If reading, writing and maths are not enough for young minds, some Wellington 6-year-olds are also tackling life's great existential questions.
That's if they are not busy meditating, of course.
Philosophy and meditation are on the timetable at two Wellington schools, which have introduced the unorthodox subjects to engage children and help them to use their minds in different ways.
The eternal question of "Why?" is addressed during philosophy at Island Bay School, while at Miramar's Holy Cross School, meditation is seen as another way for children to feel calm and closer to God.
When visited by The Dominion Post, a classroom of Holy Cross children sat with their eyes shut tightly and legs crossed, breathing slowly.
"Meditation makes me feel happy, and also afterwards it makes me relaxed and calmful," said Dallas Arthurs, 10, after the five-minute session.
Others had been thinking about God, or about those less fortunate. "I feel sad for all the people because some people have no food, and I felt sad for the people who have no homes or anything," said Bailey Abbie, 9.
Principal Celeste Hastings said the school had introduced meditation so children could learn the importance of taking time out.
"In this day and age, when everybody can be really busy, we think teaching kids the skill of slowing down and just having a bit of quiet time is a life skill, really. It's asking them to stop and just be a little bit reflective."
Parent Francesca Ngan said it was a great initiative.
Her son Zachary Lorenz, 9, told her it made him feel calm. "It is really quite lovely."
It was hoped the whole 218-pupil school would eventually participate in the classes, taken by Sister Ema Konokono from Our Lady's Home of Compassion.
In Australia, programmes to teach Christian schoolchildren to meditate have been in place since 2006.
Philosophy is gaining traction at Island Bay School, where United States Fulbright scholar Thomas Wartenburg has been training teachers and teaching classes of 6-10 year olds.
The focus was on encouraging children to talk about the "why" questions that they were already asking about how the world worked, he said.
"Not all of the questions are philosophical but many are, and I think it's important to help kids to make sense of the world. It's never too young."
Island Bay School assistant principal Jane Hossack said philosophy fitted into the school's vision, and taught children to be skilled communicators. "We want them to retain that natural curiosity they come to school with, and we want them to have opinions and to get them to consider alternatives to those opinions. We want them to be able to articulate why they believe what they believe."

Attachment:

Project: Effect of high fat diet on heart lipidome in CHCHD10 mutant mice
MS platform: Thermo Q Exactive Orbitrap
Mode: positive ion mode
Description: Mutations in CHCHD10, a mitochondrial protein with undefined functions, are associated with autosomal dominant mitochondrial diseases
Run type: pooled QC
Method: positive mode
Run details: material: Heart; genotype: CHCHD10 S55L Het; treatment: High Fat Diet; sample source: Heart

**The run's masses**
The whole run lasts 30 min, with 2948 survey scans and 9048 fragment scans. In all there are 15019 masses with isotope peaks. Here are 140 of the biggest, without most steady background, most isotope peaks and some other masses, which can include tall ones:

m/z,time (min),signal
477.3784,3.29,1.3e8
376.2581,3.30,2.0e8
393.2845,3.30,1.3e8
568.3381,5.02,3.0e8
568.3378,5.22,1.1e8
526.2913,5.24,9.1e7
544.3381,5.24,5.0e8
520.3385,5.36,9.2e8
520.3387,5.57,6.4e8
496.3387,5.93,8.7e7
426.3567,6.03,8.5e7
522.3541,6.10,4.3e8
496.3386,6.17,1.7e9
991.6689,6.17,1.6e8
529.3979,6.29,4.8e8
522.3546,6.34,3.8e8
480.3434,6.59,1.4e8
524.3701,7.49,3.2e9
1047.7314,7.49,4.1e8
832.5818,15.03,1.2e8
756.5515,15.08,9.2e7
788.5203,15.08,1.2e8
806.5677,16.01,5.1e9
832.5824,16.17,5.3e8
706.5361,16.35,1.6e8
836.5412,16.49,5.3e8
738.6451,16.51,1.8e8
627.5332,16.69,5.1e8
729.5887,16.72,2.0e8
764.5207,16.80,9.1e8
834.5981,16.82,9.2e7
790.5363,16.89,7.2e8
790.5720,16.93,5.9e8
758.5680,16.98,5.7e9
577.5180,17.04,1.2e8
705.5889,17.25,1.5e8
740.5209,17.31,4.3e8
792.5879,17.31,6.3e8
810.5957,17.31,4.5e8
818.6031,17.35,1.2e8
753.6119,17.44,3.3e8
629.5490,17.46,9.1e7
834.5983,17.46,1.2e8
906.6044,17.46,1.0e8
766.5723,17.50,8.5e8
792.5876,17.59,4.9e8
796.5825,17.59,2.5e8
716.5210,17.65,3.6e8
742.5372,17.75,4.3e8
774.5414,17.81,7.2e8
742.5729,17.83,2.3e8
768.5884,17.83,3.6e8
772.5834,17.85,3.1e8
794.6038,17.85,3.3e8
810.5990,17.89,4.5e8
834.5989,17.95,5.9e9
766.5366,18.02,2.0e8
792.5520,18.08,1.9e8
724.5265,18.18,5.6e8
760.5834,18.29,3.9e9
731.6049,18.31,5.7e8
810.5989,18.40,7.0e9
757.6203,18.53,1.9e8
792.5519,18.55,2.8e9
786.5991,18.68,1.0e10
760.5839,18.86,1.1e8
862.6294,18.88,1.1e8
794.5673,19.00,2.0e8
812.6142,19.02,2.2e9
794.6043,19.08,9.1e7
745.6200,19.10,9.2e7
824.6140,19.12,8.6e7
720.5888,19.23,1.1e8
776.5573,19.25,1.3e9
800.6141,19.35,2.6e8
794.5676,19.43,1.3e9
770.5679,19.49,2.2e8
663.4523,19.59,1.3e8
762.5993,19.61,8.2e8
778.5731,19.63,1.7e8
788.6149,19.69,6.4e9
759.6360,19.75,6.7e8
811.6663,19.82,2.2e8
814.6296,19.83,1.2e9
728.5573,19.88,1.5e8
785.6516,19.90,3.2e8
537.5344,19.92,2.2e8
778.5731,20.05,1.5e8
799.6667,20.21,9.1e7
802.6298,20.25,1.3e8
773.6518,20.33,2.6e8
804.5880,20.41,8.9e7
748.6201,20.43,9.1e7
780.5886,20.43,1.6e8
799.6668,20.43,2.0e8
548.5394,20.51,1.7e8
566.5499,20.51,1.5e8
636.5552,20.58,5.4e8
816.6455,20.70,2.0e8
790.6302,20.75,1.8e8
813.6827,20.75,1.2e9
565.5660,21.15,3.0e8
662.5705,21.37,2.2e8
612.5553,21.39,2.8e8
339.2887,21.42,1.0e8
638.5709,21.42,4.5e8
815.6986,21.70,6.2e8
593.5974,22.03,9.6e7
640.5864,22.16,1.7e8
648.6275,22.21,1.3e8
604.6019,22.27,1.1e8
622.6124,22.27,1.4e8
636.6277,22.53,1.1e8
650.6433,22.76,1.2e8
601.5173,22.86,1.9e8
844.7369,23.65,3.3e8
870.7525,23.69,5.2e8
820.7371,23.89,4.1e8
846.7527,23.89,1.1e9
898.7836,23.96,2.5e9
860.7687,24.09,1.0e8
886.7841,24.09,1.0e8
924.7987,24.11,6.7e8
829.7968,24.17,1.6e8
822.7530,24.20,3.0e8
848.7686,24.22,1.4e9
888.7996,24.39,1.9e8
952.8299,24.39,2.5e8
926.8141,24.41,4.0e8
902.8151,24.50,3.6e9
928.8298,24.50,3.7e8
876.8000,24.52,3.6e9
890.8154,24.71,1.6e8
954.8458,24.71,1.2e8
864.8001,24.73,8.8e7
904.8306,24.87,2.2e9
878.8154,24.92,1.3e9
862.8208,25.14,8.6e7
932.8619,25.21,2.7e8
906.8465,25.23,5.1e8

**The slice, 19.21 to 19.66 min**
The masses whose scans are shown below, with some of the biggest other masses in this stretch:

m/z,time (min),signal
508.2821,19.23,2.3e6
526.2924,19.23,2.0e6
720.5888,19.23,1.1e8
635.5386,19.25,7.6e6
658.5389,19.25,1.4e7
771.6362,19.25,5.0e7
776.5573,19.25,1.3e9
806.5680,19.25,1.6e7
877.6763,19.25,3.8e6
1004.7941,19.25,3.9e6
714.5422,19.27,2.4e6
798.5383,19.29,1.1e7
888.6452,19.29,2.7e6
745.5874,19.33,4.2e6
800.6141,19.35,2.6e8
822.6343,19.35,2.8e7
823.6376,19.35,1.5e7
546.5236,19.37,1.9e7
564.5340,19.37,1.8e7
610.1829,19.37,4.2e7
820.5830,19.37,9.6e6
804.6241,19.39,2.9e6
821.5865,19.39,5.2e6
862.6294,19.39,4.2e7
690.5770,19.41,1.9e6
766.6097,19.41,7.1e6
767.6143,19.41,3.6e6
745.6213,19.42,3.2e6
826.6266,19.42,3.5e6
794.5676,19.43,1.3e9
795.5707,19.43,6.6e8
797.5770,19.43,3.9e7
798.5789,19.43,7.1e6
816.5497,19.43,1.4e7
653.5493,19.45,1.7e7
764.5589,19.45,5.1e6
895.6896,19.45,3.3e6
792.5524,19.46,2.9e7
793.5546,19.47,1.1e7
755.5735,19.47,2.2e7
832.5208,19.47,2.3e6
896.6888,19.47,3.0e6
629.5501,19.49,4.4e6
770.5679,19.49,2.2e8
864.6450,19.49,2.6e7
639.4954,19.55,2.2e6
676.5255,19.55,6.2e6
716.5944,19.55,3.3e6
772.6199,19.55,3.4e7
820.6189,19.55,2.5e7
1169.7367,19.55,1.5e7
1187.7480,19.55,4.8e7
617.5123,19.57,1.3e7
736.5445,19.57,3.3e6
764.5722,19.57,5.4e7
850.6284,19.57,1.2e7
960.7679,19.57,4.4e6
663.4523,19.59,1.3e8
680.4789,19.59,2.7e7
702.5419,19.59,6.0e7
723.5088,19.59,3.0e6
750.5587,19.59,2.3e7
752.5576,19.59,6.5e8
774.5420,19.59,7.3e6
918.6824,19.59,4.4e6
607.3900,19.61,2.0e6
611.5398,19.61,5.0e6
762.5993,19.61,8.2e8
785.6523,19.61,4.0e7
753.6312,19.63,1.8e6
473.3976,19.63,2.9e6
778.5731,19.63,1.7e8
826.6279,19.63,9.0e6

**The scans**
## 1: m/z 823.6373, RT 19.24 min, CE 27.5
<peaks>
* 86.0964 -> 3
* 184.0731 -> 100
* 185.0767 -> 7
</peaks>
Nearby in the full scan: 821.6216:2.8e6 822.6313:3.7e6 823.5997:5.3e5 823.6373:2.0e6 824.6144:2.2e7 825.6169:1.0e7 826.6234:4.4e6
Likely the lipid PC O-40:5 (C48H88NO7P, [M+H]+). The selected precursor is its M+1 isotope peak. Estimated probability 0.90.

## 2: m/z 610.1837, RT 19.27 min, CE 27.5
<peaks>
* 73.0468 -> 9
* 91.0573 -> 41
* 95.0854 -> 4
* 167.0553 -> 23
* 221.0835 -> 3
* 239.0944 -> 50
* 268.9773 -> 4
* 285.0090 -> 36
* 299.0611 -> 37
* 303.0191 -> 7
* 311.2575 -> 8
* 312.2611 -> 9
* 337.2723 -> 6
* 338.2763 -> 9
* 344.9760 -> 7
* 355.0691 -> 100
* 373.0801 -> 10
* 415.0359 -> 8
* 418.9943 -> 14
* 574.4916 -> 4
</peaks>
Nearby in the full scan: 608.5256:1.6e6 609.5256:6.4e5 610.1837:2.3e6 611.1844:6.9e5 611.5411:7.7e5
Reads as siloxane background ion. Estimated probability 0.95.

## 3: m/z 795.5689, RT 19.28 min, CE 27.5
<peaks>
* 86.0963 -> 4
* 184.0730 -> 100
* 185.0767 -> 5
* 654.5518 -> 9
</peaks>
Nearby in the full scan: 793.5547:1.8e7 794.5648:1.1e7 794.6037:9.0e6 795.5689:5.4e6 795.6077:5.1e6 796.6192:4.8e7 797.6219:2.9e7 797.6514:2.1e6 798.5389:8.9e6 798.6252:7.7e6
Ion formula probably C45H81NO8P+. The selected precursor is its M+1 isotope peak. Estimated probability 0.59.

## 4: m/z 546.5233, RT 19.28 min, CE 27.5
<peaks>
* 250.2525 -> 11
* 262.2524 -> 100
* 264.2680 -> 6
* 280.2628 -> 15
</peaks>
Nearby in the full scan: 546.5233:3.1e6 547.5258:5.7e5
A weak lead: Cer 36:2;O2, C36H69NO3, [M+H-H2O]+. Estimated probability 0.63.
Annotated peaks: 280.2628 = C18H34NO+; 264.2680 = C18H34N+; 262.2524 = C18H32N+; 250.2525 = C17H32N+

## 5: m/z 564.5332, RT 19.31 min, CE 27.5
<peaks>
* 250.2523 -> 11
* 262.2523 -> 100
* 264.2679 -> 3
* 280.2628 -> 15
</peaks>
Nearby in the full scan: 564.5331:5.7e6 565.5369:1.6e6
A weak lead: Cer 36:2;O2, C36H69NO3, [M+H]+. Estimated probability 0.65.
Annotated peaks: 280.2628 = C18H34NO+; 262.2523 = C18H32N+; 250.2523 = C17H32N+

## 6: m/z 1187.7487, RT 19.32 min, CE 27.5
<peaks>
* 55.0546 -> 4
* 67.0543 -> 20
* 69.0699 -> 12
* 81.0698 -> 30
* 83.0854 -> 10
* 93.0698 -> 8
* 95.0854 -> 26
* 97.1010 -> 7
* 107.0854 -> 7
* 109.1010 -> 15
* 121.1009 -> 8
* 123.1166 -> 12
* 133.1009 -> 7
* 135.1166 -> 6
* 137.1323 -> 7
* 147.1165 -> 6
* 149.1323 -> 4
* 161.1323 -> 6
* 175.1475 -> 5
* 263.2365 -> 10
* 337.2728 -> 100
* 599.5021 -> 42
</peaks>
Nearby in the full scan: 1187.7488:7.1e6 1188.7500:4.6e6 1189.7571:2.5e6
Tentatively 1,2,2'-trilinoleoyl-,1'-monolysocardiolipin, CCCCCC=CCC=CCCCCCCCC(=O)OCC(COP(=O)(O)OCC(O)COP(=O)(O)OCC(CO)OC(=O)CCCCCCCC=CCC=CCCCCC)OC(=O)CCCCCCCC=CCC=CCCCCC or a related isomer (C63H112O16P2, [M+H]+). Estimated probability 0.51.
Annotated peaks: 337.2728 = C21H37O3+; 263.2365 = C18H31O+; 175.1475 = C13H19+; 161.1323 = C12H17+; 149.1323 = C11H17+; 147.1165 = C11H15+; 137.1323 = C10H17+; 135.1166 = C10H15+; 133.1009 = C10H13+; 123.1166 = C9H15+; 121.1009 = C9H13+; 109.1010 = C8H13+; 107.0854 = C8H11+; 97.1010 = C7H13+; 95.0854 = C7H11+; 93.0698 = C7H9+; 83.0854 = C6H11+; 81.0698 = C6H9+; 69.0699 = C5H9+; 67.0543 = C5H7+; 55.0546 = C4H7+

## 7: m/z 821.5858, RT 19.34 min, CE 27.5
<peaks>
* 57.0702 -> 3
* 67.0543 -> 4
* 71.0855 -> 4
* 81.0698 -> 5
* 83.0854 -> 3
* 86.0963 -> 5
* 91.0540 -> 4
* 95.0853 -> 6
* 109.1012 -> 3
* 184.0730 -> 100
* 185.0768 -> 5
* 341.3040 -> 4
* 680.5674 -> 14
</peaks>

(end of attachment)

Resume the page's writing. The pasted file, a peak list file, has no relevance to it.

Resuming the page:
Reading, writing and Rousseau
What has a mind? How should we treat our friends? Should we always think for ourselves?
Such questions are the basis for a philosophical discussion at primary school, rather than the theories of great philosophers – unless children tap into the ideas of Plato themselves, Thomas Wartenburg says.
The pupils are read children's books, and then asked to discuss some of the ideas that come up. In a recent session, the class had talked about what it meant to have willpower, and how important it was, and whether you should use it if you have it.
"We are not trying to teach the kids anything about what anybody said, but getting them to engage in philosophical thinking. We're getting them to say what they think, and asking others whether they agree or disagree," he said.
Other questions suggested for discussion by Philosophy for Children New Zealand include: What would a fair society be like? Do we own our bodies? What does it mean to know something? What counts as a good reason for something?
P4C co-ordinator Vanya Kovach said studies of Australian schools that took up philosophy programmes showed it helped to lift results in all areas of the curriculum.
"It helps the children to explore their own ideas in a supportive environment."
- © Fairfax NZ News